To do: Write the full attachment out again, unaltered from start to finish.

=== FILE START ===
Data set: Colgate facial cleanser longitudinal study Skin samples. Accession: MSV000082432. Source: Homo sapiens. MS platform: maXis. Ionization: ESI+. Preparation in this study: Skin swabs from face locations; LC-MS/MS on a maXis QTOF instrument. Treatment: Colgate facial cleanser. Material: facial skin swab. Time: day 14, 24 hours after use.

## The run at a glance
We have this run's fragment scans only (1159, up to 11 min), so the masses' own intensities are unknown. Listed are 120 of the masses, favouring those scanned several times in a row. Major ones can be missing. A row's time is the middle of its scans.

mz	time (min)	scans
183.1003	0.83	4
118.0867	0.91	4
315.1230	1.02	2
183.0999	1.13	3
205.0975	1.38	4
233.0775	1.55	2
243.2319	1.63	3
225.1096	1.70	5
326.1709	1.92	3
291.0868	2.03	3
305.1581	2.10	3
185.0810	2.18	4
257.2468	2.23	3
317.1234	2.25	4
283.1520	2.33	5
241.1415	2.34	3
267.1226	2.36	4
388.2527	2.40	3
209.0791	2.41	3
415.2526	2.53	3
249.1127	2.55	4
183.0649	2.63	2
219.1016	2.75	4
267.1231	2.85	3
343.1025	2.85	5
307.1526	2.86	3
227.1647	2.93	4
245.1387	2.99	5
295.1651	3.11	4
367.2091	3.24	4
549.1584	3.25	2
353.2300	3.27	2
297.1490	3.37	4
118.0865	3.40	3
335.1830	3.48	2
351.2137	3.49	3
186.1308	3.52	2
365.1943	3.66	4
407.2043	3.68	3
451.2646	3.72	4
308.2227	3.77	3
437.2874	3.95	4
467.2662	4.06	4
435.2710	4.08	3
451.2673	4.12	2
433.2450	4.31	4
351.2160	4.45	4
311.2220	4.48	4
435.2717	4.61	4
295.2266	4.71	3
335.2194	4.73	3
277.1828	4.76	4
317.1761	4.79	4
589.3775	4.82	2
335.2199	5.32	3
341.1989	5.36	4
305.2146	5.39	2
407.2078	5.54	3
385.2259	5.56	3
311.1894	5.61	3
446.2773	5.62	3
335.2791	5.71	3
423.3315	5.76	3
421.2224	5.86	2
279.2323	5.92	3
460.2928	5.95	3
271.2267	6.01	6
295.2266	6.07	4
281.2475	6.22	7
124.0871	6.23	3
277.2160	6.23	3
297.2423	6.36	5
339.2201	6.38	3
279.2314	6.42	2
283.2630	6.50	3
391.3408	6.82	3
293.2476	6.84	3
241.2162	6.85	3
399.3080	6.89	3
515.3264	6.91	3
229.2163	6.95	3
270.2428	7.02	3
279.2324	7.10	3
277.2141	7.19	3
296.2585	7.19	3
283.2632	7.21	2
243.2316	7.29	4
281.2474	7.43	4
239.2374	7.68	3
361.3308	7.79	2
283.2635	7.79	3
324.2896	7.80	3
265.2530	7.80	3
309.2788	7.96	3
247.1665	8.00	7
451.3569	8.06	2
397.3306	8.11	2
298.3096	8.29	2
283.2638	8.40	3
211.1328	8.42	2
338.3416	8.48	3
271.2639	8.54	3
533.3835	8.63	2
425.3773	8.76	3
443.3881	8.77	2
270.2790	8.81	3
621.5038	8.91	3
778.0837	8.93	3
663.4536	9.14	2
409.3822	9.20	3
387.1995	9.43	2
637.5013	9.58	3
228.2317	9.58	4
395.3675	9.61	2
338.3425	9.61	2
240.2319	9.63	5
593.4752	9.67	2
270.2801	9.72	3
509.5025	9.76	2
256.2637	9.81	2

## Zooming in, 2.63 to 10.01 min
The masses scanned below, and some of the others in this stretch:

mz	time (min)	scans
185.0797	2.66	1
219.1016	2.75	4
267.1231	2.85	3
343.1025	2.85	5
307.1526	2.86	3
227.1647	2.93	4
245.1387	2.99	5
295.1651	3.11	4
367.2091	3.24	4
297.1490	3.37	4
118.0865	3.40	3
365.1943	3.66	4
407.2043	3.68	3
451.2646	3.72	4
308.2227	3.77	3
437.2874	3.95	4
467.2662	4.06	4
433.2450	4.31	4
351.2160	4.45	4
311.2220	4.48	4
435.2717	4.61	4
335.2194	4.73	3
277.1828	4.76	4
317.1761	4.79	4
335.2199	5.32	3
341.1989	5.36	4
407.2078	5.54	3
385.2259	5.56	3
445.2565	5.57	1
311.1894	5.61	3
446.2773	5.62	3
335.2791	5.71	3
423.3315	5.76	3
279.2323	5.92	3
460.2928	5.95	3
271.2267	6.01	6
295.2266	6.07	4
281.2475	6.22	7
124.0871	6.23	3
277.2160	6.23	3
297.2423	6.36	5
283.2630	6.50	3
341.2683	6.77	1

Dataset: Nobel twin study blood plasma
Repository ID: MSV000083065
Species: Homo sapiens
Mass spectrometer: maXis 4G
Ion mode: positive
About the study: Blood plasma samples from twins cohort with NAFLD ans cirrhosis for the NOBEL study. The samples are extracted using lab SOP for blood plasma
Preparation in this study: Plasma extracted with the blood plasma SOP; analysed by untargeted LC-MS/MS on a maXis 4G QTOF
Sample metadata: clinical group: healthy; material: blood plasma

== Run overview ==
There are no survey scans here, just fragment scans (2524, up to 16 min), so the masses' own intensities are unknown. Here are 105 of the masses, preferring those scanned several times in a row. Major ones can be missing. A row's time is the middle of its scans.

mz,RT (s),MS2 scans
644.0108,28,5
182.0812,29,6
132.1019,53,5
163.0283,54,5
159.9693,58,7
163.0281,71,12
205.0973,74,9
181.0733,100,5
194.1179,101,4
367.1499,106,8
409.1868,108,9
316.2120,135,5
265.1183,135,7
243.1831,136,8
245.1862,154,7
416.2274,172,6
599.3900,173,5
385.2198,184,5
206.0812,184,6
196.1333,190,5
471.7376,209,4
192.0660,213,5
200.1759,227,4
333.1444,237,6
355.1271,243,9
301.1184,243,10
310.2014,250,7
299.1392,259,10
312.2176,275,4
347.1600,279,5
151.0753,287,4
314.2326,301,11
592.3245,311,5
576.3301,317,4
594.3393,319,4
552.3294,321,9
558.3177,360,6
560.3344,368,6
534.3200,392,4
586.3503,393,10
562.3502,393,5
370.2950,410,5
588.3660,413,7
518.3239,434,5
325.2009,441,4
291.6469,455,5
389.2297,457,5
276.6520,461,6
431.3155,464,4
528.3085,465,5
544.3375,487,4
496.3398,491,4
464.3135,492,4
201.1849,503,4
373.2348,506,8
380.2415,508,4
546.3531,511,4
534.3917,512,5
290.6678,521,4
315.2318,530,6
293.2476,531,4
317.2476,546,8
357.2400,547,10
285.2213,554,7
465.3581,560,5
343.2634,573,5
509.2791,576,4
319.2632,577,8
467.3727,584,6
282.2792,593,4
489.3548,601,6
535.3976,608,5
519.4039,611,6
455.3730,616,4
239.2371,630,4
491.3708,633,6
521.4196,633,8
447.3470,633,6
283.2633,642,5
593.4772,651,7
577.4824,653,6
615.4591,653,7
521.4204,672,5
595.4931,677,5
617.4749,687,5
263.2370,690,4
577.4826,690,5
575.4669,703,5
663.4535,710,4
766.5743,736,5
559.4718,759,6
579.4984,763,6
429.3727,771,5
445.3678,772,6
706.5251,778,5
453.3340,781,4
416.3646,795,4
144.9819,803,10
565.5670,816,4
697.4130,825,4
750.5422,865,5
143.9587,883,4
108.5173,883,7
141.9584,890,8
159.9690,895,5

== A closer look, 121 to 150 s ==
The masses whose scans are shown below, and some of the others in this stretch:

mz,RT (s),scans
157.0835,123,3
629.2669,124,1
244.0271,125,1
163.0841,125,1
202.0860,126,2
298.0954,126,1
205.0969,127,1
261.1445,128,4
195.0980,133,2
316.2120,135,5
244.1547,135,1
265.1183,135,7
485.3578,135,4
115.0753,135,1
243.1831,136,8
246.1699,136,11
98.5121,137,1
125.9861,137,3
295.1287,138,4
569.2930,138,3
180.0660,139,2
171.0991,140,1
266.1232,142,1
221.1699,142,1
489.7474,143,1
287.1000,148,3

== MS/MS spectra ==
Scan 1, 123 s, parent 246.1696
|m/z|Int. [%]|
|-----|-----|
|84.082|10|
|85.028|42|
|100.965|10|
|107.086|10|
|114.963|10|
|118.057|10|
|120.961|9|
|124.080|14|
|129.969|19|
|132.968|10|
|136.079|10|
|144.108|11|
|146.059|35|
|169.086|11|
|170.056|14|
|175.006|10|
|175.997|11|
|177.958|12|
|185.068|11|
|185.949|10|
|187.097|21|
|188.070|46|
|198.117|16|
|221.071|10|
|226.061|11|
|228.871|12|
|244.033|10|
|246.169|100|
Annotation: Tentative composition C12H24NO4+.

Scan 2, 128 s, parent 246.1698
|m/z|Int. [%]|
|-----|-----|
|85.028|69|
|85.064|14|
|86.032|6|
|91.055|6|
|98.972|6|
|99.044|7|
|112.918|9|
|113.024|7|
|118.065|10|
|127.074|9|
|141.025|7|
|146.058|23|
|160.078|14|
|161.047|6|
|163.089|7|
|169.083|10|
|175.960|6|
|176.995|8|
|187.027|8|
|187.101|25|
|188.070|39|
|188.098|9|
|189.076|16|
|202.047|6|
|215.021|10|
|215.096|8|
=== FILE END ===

Data set: Colgate facial cleanser longitudinal study Skin samples. Accession: MSV000082432. Source: Homo sapiens. MS platform: maXis. Ionization: ESI+. Preparation in this study: Skin swabs from face locations; LC-MS/MS on a maXis QTOF instrument. Treatment: Colgate facial cleanser. Material: facial skin swab. Time: day 14, 24 hours after use.

## The run at a glance
We have this run's fragment scans only (1159, up to 11 min), so the masses' own intensities are unknown. Listed are 120 of the masses, favouring those scanned several times in a row. Major ones can be missing. A row's time is the middle of its scans.

mz	time (min)	scans
183.1003	0.83	4
118.0867	0.91	4
315.1230	1.02	2
183.0999	1.13	3
205.0975	1.38	4
233.0775	1.55	2
243.2319	1.63	3
225.1096	1.70	5
326.1709	1.92	3
291.0868	2.03	3
305.1581	2.10	3
185.0810	2.18	4
257.2468	2.23	3
317.1234	2.25	4
283.1520	2.33	5
241.1415	2.34	3
267.1226	2.36	4
388.2527	2.40	3
209.0791	2.41	3
415.2526	2.53	3
249.1127	2.55	4
183.0649	2.63	2
219.1016	2.75	4
267.1231	2.85	3
343.1025	2.85	5
307.1526	2.86	3
227.1647	2.93	4
245.1387	2.99	5
295.1651	3.11	4
367.2091	3.24	4
549.1584	3.25	2
353.2300	3.27	2
297.1490	3.37	4
118.0865	3.40	3
335.1830	3.48	2
351.2137	3.49	3
186.1308	3.52	2
365.1943	3.66	4
407.2043	3.68	3
451.2646	3.72	4
308.2227	3.77	3
437.2874	3.95	4
467.2662	4.06	4
435.2710	4.08	3
451.2673	4.12	2
433.2450	4.31	4
351.2160	4.45	4
311.2220	4.48	4
435.2717	4.61	4
295.2266	4.71	3
335.2194	4.73	3
277.1828	4.76	4
317.1761	4.79	4
589.3775	4.82	2
335.2199	5.32	3
341.1989	5.36	4
305.2146	5.39	2
407.2078	5.54	3
385.2259	5.56	3
311.1894	5.61	3
446.2773	5.62	3
335.2791	5.71	3
423.3315	5.76	3
421.2224	5.86	2
279.2323	5.92	3
460.2928	5.95	3
271.2267	6.01	6
295.2266	6.07	4
281.2475	6.22	7
124.0871	6.23	3
277.2160	6.23	3
297.2423	6.36	5
339.2201	6.38	3
279.2314	6.42	2
283.2630	6.50	3
391.3408	6.82	3
293.2476	6.84	3
241.2162	6.85	3
399.3080	6.89	3
515.3264	6.91	3
229.2163	6.95	3
270.2428	7.02	3
279.2324	7.10	3
277.2141	7.19	3
296.2585	7.19	3
283.2632	7.21	2
243.2316	7.29	4
281.2474	7.43	4
239.2374	7.68	3
361.3308	7.79	2
283.2635	7.79	3
324.2896	7.80	3
265.2530	7.80	3
309.2788	7.96	3
247.1665	8.00	7
451.3569	8.06	2
397.3306	8.11	2
298.3096	8.29	2
283.2638	8.40	3
211.1328	8.42	2
338.3416	8.48	3
271.2639	8.54	3
533.3835	8.63	2
425.3773	8.76	3
443.3881	8.77	2
270.2790	8.81	3
621.5038	8.91	3
778.0837	8.93	3
663.4536	9.14	2
409.3822	9.20	3
387.1995	9.43	2
637.5013	9.58	3
228.2317	9.58	4
395.3675	9.61	2
338.3425	9.61	2
240.2319	9.63	5
593.4752	9.67	2
270.2801	9.72	3
509.5025	9.76	2
256.2637	9.81	2

## Zooming in, 2.63 to 10.01 min
The masses scanned below, and some of the others in this stretch:

mz	time (min)	scans
185.0797	2.66	1
219.1016	2.75	4
267.1231	2.85	3
343.1025	2.85	5
307.1526	2.86	3
227.1647	2.93	4
245.1387	2.99	5
295.1651	3.11	4
367.2091	3.24	4
297.1490	3.37	4
118.0865	3.40	3
365.1943	3.66	4
407.2043	3.68	3
451.2646	3.72	4
308.2227	3.77	3
437.2874	3.95	4
467.2662	4.06	4
433.2450	4.31	4
351.2160	4.45	4
311.2220	4.48	4
435.2717	4.61	4
335.2194	4.73	3
277.1828	4.76	4
317.1761	4.79	4
335.2199	5.32	3
341.1989	5.36	4
407.2078	5.54	3
385.2259	5.56	3
445.2565	5.57	1
311.1894	5.61	3
446.2773	5.62	3
335.2791	5.71	3
423.3315	5.76	3
279.2323	5.92	3
460.2928	5.95	3
271.2267	6.01	6
295.2266	6.07	4
281.2475	6.22	7
124.0871	6.23	3
277.2160	6.23	3
297.2423	6.36	5
283.2630	6.50	3
341.2683	6.77	1

Dataset: Nobel twin study blood plasma
Repository ID: MSV000083065
Species: Homo sapiens
Mass spectrometer: maXis 4G
Ion mode: positive
About the study: Blood plasma samples from twins cohort with NAFLD ans cirrhosis for the NOBEL study. The samples are extracted using lab SOP for blood plasma
Preparation in this study: Plasma extracted with the blood plasma SOP; analysed by untargeted LC-MS/MS on a maXis 4G QTOF
Sample metadata: clinical group: healthy; material: blood plasma

== Run overview ==
There are no survey scans here, just fragment scans (2524, up to 16 min), so the masses' own intensities are unknown. Here are 105 of the masses, preferring those scanned several times in a row. Major ones can be missing. A row's time is the middle of its scans.

mz,RT (s),MS2 scans
644.0108,28,5
182.0812,29,6
132.1019,53,5
163.0283,54,5
159.9693,58,7
163.0281,71,12
205.0973,74,9
181.0733,100,5
194.1179,101,4
367.1499,106,8
409.1868,108,9
316.2120,135,5
265.1183,135,7
243.1831,136,8
245.1862,154,7
416.2274,172,6
599.3900,173,5
385.2198,184,5
206.0812,184,6
196.1333,190,5
471.7376,209,4
192.0660,213,5
200.1759,227,4
333.1444,237,6
355.1271,243,9
301.1184,243,10
310.2014,250,7
299.1392,259,10
312.2176,275,4
347.1600,279,5
151.0753,287,4
314.2326,301,11
592.3245,311,5
576.3301,317,4
594.3393,319,4
552.3294,321,9
558.3177,360,6
560.3344,368,6
534.3200,392,4
586.3503,393,10
562.3502,393,5
370.2950,410,5
588.3660,413,7
518.3239,434,5
325.2009,441,4
291.6469,455,5
389.2297,457,5
276.6520,461,6
431.3155,464,4
528.3085,465,5
544.3375,487,4
496.3398,491,4
464.3135,492,4
201.1849,503,4
373.2348,506,8
380.2415,508,4
546.3531,511,4
534.3917,512,5
290.6678,521,4
315.2318,530,6
293.2476,531,4
317.2476,546,8
357.2400,547,10
285.2213,554,7
465.3581,560,5
343.2634,573,5
509.2791,576,4
319.2632,577,8
467.3727,584,6
282.2792,593,4
489.3548,601,6
535.3976,608,5
519.4039,611,6
455.3730,616,4
239.2371,630,4
491.3708,633,6
521.4196,633,8
447.3470,633,6
283.2633,642,5
593.4772,651,7
577.4824,653,6
615.4591,653,7
521.4204,672,5
595.4931,677,5
617.4749,687,5
263.2370,690,4
577.4826,690,5
575.4669,703,5
663.4535,710,4
766.5743,736,5
559.4718,759,6
579.4984,763,6
429.3727,771,5
445.3678,772,6
706.5251,778,5
453.3340,781,4
416.3646,795,4
144.9819,803,10
565.5670,816,4
697.4130,825,4
750.5422,865,5
143.9587,883,4
108.5173,883,7
141.9584,890,8
159.9690,895,5

== A closer look, 121 to 150 s ==
The masses whose scans are shown below, and some of the others in this stretch:

mz,RT (s),scans
157.0835,123,3
629.2669,124,1
244.0271,125,1
163.0841,125,1
202.0860,126,2
298.0954,126,1
205.0969,127,1
261.1445,128,4
195.0980,133,2
316.2120,135,5
244.1547,135,1
265.1183,135,7
485.3578,135,4
115.0753,135,1
243.1831,136,8
246.1699,136,11
98.5121,137,1
125.9861,137,3
295.1287,138,4
569.2930,138,3
180.0660,139,2
171.0991,140,1
266.1232,142,1
221.1699,142,1
489.7474,143,1
287.1000,148,3

== MS/MS spectra ==
Scan 1, 123 s, parent 246.1696
|m/z|Int. [%]|
|-----|-----|
|84.082|10|
|85.028|42|
|100.965|10|
|107.086|10|
|114.963|10|
|118.057|10|
|120.961|9|
|124.080|14|
|129.969|19|
|132.968|10|
|136.079|10|
|144.108|11|
|146.059|35|
|169.086|11|
|170.056|14|
|175.006|10|
|175.997|11|
|177.958|12|
|185.068|11|
|185.949|10|
|187.097|21|
|188.070|46|
|198.117|16|
|221.071|10|
|226.061|11|
|228.871|12|
|244.033|10|
|246.169|100|
Annotation: Tentative composition C12H24NO4+.

Scan 2, 128 s, parent 246.1698
|m/z|Int. [%]|
|-----|-----|
|85.028|69|
|85.064|14|
|86.032|6|
|91.055|6|
|98.972|6|
|99.044|7|
|112.918|9|
|113.024|7|
|118.065|10|
|127.074|9|
|141.025|7|
|146.058|23|
|160.078|14|
|161.047|6|
|163.089|7|
|169.083|10|
|175.960|6|
|176.995|8|
|187.027|8|
|187.101|25|
|188.070|39|
|188.098|9|
|189.076|16|
|202.047|6|
|215.021|10|
|215.096|8|